The creation and development of a single game can involve a company with thousands of employees. Have you ever sat down with the end credits for an Assassin’s Creed title, or Cyberpunk 2077, discovering that 15 minutes later you’re still there wondering why five people were working on just the programming of hair follicles? On the flip side though, there are a bunch of indie programmers, makers, and experimenters who work with a tiny team attached; sometimes even totally solo. Most recently we have had the wonderful Omno arrive on Xbox Game Pass; a solo developer’s vision and work. Now we have Untitled Darkness – another solo project with a low budget. I couldn’t wait to see what had been made.
Untitled Darkness is a game which has been created whilst the developer has continued to hold down a full-time job. It’s a labour of love yet deals with a subject that is very passionate and personal to the maker. You play the part of a man – who we find at the start of the game in a very dark place; a small room with a slither or crack of light shining through. This is a symbolic area as the game deals with the issue of severe depression and the journey of self-criticism a person can put themselves through after a traumatic event.
Untitled Darkness sees the man question where he is and what his purpose is from the very beginning. He moves through doors to the left and right of his starting location and in each of these rooms lies a memory to unlock from the past. Each memory – which range from his life as a child through to that of marriage and kids – has a deep effect on his mental health. There is the childhood trauma of divorce that is dealt with, alongside parents letting the child down when it’s their turn to visit. Later on, we see his own adult life unfold and the start of a relationship that leads on to kids. Then the same things start to happen that happened to him as a child. All the time the man is questioning and self-doubting, surrounded by a dark cloud of hopelessness. It’s pretty hard stuff and, frankly, not comfortable or enjoyable to play, but I completely respect and understand the driving force of the game’s narrative.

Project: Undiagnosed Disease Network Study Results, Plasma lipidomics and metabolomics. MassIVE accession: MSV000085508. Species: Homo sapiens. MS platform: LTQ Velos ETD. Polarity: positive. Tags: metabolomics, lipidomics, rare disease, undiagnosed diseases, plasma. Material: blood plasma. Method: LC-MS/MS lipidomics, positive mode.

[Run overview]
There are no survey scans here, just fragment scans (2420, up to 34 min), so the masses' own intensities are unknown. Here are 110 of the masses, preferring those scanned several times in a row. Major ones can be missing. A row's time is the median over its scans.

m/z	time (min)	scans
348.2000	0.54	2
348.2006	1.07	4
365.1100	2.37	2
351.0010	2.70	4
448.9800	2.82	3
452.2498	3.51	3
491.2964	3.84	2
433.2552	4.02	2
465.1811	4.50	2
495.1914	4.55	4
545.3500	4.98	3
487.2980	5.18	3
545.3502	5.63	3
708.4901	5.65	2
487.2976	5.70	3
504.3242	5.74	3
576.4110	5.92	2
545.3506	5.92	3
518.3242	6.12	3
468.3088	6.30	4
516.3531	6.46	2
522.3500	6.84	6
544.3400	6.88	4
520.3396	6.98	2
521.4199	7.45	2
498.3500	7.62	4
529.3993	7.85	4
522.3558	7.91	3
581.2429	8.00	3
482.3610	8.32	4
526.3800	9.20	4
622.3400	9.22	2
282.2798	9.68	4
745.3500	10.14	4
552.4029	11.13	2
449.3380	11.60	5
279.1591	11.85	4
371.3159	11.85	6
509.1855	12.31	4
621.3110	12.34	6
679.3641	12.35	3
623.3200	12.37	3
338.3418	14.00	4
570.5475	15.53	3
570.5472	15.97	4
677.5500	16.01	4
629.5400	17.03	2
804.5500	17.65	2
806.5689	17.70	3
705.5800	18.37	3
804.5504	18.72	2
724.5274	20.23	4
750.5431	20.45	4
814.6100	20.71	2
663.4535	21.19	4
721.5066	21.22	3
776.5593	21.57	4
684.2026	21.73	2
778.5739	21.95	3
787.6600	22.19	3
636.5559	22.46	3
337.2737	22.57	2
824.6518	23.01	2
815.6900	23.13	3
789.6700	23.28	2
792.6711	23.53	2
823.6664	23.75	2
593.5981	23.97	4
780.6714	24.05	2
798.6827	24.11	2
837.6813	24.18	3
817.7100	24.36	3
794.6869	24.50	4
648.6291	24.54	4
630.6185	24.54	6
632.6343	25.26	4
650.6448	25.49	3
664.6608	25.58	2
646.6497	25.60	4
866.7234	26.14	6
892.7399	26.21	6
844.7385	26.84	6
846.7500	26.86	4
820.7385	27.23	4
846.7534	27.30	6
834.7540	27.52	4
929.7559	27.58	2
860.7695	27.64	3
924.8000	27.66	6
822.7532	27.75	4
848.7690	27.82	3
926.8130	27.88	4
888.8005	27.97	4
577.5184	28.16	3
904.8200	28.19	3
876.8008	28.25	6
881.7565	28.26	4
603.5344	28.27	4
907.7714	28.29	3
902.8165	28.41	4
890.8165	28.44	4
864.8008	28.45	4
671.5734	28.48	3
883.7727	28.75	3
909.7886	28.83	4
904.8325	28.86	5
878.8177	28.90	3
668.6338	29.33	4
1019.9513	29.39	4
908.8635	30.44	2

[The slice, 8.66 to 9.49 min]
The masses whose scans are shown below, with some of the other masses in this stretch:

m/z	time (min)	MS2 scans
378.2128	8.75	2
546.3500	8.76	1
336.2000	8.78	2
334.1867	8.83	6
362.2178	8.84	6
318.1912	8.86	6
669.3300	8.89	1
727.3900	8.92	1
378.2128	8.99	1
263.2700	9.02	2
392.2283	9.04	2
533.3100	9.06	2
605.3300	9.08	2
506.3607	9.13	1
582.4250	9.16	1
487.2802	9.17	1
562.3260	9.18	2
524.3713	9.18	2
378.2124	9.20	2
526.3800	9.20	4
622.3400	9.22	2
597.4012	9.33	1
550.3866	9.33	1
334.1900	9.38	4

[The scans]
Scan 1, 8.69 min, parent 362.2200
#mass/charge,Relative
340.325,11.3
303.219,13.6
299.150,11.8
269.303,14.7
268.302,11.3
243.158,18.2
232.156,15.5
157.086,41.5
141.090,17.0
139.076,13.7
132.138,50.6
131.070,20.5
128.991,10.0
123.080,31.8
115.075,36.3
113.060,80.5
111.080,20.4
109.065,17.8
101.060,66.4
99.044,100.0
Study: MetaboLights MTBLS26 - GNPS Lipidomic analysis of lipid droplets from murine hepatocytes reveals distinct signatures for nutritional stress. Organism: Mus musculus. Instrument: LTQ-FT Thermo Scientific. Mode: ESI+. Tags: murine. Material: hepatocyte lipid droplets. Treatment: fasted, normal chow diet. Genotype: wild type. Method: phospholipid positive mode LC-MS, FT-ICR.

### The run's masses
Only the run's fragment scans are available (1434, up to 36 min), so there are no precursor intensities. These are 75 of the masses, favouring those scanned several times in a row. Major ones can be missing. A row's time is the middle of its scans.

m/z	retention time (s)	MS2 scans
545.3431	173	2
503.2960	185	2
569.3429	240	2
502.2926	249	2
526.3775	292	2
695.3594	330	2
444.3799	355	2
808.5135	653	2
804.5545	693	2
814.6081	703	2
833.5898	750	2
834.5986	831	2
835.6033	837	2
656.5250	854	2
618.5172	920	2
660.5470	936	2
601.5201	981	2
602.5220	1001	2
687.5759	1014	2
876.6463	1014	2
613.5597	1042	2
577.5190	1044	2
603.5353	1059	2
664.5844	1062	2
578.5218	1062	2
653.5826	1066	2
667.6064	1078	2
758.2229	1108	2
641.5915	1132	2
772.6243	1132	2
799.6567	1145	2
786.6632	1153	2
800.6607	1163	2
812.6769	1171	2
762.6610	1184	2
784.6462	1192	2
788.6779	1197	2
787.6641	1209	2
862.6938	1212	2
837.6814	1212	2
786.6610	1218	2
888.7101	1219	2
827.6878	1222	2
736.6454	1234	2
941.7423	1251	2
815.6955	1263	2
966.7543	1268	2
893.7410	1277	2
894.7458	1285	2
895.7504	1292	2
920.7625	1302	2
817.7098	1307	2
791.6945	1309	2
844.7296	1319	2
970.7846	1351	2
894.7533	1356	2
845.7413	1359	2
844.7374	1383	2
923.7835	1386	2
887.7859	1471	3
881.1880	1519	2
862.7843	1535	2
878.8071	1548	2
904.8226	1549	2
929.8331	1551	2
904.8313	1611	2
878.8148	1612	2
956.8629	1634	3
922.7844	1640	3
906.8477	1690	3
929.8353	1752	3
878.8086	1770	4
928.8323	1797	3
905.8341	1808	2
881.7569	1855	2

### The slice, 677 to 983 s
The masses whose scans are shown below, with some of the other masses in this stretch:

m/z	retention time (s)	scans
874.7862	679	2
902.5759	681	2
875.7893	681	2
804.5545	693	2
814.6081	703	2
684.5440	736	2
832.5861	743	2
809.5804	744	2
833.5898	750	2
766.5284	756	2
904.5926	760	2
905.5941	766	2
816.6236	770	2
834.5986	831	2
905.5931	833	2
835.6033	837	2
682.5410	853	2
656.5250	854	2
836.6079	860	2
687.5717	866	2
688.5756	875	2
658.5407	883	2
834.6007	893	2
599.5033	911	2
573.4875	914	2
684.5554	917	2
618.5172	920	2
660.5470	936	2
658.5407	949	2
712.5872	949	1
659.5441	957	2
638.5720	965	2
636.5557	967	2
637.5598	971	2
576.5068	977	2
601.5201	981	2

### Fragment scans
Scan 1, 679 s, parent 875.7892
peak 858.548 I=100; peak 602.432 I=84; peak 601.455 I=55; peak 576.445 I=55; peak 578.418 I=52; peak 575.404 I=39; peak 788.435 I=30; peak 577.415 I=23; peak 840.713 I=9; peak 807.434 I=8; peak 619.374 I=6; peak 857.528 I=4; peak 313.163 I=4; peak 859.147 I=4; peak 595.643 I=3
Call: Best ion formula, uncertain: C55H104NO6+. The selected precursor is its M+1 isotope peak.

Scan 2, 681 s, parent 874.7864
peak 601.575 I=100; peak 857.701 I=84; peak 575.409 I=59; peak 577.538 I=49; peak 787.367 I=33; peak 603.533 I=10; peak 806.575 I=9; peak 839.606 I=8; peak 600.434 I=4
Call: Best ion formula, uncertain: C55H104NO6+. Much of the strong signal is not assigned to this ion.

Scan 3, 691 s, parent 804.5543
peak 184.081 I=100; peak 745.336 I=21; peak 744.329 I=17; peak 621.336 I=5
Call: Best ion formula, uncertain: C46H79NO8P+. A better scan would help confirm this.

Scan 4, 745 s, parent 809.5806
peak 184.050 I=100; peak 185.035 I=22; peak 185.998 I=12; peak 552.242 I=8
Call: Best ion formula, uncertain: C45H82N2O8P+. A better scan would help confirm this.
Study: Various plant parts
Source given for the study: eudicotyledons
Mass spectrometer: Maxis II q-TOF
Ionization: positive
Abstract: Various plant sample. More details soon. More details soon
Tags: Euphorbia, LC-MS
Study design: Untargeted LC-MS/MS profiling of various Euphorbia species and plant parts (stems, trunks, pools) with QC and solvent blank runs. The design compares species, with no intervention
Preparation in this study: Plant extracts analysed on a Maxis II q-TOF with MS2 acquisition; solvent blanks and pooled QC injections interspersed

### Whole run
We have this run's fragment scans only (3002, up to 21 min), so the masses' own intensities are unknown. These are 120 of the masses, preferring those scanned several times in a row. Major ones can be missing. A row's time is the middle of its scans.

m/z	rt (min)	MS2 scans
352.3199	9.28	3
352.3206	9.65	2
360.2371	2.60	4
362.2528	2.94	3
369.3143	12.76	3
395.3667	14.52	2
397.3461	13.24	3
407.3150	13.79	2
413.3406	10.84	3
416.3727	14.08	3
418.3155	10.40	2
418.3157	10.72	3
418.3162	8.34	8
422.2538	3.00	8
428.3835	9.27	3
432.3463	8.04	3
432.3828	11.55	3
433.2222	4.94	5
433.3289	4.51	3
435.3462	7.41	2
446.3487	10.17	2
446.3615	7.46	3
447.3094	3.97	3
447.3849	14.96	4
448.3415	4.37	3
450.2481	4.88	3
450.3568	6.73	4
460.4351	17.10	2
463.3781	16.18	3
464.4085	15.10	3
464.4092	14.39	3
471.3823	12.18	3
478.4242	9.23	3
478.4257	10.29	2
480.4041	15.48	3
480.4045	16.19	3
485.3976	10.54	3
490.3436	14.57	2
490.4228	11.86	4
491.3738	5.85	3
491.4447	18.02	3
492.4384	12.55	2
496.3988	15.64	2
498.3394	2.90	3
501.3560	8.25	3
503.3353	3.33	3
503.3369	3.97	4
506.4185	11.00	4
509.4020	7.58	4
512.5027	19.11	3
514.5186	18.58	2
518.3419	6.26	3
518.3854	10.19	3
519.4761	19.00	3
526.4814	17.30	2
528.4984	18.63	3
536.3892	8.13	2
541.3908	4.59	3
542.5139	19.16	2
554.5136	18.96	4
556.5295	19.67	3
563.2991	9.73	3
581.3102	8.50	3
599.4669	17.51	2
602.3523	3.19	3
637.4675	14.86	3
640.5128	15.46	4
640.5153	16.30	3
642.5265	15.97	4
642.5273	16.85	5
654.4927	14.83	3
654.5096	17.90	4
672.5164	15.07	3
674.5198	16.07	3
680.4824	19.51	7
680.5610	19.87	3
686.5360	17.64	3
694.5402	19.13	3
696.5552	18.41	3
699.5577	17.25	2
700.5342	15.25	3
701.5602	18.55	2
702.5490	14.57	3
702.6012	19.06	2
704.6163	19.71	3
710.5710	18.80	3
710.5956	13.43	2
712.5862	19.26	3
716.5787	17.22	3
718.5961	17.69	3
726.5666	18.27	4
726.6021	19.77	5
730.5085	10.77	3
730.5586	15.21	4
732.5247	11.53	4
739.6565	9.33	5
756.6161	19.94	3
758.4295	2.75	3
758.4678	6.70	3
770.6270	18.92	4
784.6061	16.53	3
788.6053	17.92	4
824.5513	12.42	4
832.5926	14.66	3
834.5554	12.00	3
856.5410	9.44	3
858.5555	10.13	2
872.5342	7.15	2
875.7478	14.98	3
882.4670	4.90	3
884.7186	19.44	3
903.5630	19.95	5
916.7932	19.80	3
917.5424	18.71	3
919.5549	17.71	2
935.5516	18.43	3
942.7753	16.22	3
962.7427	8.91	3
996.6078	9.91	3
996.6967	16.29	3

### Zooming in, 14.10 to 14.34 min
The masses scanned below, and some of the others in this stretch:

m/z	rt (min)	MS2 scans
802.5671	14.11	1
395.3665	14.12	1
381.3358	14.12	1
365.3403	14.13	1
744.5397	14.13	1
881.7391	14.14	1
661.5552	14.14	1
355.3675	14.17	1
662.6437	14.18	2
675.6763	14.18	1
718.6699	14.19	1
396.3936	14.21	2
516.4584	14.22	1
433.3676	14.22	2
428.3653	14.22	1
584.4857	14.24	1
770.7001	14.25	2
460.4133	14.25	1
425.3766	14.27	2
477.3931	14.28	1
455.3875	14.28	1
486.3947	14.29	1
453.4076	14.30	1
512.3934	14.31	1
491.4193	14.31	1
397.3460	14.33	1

The gameplay sees Untitled Darkness play out as a walking simulator-styled affair. It’s very basic and even less active than a normal game of this genre. You move your character very slowly left or right. You open a door and enter a room. You will unlock a couple of memories from the main character’s past. Then off you go in the opposite direction, heading slowly towards another door before opening it to reveal a new set of memories. That’s about it gameplay-wise – you can’t run or jump or do much of anything really, except experience the journey and the story of this person’s life.
A walkthrough will take you around 15 minutes to complete, but there are a couple of endings available so there’s the chance to replay things. In fact, there is a bad ending which you will get after a normal playthrough, and a good ending that is much more hopeful. It is this however which needs you to do a couple of things to unlock it. Due to the short nature, Untitled Darkness is a good game for the achievement junkies out there who will be able to get the well-sought after 1000 Gamerscore fairly easily from just a couple of playthroughs.
Visually the game employs an artistically pleasing style that reminds of impressionist paintings that adorn modern art galleries. The main character is superbly drawn; strangely elongated which works brilliantly with the subject matter. Every time the character experiences a painful memory from the past, becoming mentally self-punishing, the whole world distorts visually so that the theme of the piece is demonstrated effectively. The soundtrack works nicely in tandem with the elegant visuals to great effect.
It’s hard to say whether Untitled Darkness is a gaming experience at all. It’s definitely an experience and an important one at that, and I’m a big fan of solo developers experimenting with their art forms and concepts – it’s great that Xbox is giving a platform to these types of games. It’s helped that the art style and subject matter are both well-executed and designed, as well as being very prevalent in our recent examinations of mental well-being. However, it’s going to be the lack of pace and gameplay options – as well as the length – which will put a lot of people off. If you don’t get on with walking sim-type games this isn’t for you. But it’s cheap and it’s an important project that will ensure anyone playing it gets to look forward to what this developer does next.
Journey through the psyche of a self-critic in Untitled Darkness, now available on Xbox Series X|S and Xbox One